So, somewhere between the lengthy list of comments to Parinella’s blog and the exhaustive “analysis” contained in the RSD posts, I came across a comment from Henry Thorne that characterized a post on my blog as “damning” in reference to my possible induction into the HOF. There are a number of reasons why that comment gave me pause, and I will try to address them in some semblance of logical order.
To begin with, I’d like to offer some unsolicited advice to Mr. Thorne. Try to avoid using words like “damning” unless you’re planning to assume the role of the almighty in the near future. Consider for a moment how your comment might have been interpreted differently had you used a phrase like, “His post gave me pause,” or “His post led me to question his candidacy.” Better, don’t you think? But let’s not quibble here. After all, I already said you deserve our respect; I may come to regret that statement as well.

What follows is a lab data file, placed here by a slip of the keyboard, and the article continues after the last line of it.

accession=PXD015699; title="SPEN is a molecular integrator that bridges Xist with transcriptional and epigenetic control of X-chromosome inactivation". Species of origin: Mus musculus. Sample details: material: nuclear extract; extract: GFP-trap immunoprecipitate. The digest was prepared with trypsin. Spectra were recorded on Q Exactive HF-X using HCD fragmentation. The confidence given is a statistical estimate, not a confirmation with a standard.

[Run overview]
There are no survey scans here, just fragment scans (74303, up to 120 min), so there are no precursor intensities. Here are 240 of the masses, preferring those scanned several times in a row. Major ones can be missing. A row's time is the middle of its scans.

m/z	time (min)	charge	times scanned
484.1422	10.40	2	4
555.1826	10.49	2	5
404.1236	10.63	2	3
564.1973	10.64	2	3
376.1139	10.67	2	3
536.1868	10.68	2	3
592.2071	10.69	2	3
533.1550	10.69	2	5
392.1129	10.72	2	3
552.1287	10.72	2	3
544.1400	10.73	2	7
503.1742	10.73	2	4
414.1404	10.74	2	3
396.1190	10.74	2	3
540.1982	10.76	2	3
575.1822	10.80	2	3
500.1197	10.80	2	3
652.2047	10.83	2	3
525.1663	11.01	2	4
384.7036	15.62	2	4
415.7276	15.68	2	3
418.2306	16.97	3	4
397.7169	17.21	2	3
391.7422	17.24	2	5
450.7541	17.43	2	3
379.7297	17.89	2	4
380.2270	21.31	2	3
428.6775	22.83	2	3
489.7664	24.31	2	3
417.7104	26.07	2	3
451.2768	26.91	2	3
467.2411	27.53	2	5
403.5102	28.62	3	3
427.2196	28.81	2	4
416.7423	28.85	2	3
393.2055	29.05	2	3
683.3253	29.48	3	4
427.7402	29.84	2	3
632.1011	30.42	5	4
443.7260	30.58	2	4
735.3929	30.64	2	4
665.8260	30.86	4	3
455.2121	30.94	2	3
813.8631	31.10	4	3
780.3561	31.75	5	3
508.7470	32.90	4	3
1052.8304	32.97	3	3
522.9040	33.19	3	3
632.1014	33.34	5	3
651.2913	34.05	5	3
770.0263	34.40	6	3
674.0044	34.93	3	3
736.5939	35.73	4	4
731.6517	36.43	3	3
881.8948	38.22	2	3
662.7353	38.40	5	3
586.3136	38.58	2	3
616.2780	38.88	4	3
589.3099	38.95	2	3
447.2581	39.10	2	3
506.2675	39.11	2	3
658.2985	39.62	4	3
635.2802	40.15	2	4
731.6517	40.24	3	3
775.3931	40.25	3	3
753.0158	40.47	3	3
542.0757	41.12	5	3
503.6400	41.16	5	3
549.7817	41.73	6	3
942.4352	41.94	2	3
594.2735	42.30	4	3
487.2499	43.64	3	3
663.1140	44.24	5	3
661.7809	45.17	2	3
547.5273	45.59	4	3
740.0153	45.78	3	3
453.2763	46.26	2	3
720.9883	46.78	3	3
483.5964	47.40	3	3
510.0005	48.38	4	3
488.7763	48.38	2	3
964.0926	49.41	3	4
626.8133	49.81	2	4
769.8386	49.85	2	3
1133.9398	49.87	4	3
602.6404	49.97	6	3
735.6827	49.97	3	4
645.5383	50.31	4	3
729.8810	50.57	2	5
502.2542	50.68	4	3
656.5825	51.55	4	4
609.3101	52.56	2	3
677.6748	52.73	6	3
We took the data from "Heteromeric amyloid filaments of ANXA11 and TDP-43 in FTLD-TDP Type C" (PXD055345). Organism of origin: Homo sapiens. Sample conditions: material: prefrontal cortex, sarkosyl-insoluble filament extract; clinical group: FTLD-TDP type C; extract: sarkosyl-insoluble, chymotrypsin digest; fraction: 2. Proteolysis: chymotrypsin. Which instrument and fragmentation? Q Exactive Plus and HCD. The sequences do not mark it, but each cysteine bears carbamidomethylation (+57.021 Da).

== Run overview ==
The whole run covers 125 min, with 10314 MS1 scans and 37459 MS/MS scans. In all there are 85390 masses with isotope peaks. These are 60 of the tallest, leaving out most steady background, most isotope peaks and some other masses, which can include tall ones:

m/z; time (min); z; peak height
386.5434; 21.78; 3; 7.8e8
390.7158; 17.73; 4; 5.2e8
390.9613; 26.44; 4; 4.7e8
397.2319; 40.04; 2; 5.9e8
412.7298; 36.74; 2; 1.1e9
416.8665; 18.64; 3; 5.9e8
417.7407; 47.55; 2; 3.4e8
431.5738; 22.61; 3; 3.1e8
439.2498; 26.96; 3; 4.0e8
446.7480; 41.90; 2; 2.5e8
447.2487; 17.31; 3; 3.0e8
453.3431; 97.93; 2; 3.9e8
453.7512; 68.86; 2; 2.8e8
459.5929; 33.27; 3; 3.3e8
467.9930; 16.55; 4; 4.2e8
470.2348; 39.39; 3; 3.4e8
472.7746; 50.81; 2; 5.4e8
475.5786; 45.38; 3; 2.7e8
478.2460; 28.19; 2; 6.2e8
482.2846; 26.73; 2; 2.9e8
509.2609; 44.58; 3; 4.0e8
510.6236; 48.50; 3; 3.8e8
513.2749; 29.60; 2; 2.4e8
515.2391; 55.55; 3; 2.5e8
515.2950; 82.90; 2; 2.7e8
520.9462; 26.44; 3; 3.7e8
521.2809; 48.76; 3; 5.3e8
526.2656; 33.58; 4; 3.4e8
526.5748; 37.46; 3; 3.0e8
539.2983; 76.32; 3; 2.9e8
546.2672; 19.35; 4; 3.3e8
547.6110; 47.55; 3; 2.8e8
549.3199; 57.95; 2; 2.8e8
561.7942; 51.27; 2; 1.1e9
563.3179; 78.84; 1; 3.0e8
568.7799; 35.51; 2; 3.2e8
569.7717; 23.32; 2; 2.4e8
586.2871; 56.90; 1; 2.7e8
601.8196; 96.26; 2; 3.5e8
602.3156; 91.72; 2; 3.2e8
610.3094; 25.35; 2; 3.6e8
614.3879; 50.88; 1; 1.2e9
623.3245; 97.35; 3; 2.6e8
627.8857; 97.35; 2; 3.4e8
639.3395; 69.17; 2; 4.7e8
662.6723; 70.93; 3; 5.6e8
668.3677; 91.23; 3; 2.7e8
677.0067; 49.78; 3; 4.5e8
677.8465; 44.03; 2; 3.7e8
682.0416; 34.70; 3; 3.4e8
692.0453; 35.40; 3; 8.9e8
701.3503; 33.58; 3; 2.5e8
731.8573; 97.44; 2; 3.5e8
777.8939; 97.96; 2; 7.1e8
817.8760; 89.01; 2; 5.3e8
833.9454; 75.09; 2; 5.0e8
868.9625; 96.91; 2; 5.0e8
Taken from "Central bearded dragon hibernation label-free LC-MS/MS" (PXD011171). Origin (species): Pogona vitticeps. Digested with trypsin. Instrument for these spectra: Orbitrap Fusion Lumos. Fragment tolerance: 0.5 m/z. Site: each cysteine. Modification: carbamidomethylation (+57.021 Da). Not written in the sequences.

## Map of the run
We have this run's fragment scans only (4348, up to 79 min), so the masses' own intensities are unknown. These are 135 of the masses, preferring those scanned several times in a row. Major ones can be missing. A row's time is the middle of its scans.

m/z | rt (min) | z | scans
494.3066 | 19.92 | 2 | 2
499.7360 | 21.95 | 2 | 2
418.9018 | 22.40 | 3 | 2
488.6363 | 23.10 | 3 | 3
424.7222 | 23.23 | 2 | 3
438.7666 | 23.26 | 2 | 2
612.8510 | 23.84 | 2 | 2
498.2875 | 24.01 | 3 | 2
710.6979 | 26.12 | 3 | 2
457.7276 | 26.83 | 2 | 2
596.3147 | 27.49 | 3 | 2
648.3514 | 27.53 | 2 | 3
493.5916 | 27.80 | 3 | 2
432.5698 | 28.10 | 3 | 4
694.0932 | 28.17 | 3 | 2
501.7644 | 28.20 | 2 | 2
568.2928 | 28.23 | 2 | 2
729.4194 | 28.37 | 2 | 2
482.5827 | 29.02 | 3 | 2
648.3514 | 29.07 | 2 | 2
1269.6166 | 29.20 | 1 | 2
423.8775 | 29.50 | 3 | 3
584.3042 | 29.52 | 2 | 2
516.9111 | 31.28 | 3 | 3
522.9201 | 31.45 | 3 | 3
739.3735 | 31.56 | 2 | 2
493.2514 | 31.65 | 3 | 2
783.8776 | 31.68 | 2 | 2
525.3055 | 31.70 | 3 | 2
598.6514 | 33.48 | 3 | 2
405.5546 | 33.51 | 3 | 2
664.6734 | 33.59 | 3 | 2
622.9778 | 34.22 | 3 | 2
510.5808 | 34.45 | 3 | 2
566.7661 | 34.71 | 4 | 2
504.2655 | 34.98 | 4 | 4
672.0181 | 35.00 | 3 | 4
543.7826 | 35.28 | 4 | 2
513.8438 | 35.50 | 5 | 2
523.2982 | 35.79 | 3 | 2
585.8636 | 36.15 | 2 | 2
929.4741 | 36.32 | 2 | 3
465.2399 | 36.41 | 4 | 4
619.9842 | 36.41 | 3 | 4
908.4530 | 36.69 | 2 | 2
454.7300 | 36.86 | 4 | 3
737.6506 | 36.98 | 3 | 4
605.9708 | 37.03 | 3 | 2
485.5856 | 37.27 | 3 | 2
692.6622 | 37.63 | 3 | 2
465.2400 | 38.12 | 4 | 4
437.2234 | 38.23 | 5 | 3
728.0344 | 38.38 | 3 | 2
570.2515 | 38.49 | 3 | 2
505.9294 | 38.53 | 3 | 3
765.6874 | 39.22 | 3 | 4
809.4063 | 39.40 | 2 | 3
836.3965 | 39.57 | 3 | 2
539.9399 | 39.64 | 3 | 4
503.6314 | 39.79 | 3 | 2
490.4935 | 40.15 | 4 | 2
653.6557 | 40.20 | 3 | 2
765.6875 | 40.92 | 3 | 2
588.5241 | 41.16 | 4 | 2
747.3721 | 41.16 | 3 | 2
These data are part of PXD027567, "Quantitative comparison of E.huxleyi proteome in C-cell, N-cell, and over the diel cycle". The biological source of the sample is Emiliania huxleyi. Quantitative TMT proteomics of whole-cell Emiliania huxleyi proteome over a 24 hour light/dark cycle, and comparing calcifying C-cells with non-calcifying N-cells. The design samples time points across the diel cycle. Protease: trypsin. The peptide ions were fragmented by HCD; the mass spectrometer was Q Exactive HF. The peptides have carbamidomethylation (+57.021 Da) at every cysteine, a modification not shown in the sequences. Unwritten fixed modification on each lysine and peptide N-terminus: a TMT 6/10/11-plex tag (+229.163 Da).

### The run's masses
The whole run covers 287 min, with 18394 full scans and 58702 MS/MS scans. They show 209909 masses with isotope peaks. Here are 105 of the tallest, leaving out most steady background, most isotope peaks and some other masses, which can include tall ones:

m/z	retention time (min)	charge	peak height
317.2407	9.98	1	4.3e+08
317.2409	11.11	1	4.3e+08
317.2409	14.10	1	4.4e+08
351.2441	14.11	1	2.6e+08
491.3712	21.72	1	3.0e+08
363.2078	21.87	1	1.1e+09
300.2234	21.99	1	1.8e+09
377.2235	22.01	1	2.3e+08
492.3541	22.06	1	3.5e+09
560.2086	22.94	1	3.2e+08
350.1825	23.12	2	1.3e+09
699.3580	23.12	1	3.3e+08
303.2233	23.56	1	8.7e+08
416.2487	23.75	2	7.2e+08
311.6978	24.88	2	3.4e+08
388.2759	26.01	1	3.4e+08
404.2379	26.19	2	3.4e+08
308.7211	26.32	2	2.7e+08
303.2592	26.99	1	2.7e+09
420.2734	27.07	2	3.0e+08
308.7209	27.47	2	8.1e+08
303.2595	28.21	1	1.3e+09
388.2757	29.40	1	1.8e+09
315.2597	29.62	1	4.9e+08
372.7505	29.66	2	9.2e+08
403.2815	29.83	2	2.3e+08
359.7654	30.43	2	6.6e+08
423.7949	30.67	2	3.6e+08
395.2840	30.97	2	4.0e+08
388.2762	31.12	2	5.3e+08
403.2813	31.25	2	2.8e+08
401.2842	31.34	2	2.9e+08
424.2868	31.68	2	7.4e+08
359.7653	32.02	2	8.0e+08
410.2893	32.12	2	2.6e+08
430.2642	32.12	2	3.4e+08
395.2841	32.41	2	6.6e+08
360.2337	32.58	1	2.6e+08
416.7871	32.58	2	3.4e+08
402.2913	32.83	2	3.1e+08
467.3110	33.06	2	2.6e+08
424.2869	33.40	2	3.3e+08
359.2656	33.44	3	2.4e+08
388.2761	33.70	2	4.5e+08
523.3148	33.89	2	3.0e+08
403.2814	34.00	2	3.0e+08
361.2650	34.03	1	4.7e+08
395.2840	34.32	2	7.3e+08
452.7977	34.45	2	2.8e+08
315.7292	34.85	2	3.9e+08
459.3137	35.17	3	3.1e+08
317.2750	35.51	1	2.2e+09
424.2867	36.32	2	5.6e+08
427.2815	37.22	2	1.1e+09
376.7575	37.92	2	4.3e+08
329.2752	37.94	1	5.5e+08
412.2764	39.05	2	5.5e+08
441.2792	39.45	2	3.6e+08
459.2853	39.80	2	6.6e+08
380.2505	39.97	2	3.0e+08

Next, I have to question whether it is even appropriate for a HOF voter to take my blog posts into consideration when evaluating my candidacy. The HOF asks each candidate to fill out a questionnaire, and in turn asks them to have persons of their choosing submit references. In addition there is the Call to the Community, where individuals can anonymously lend the weight of their recollections to the decision making process. It is generally understood that a player's history in the game will determine whether or not that player deserves induction into the HOF. But I don’t see any place where it is expected, encouraged or even understood that a voter will seek out the writings of a candidate in an alternate forum to determine if those writings might somehow inform said voter in his or her effort to arrive at a conclusion as to the merit of that candidate.
As I have indicated previously, writing can be a brutally honest endeavor, and anyone who has read even a portion of my blog can attest to the honesty to be found there. If every HOF candidate were required to submit a personal journal of his or her reflections on his or her career, what might we find therein? But since no such requirement exists, how can one justify using his or her interpretation of my blog posts to judge my candidacy?
It is impossible for me to know how much of my blog any voter out there might have read. More importantly, it is equally impossible for me to know how much of what they read they have actually understood. For that reason, I feel it is necessary to engage in a little bit of review.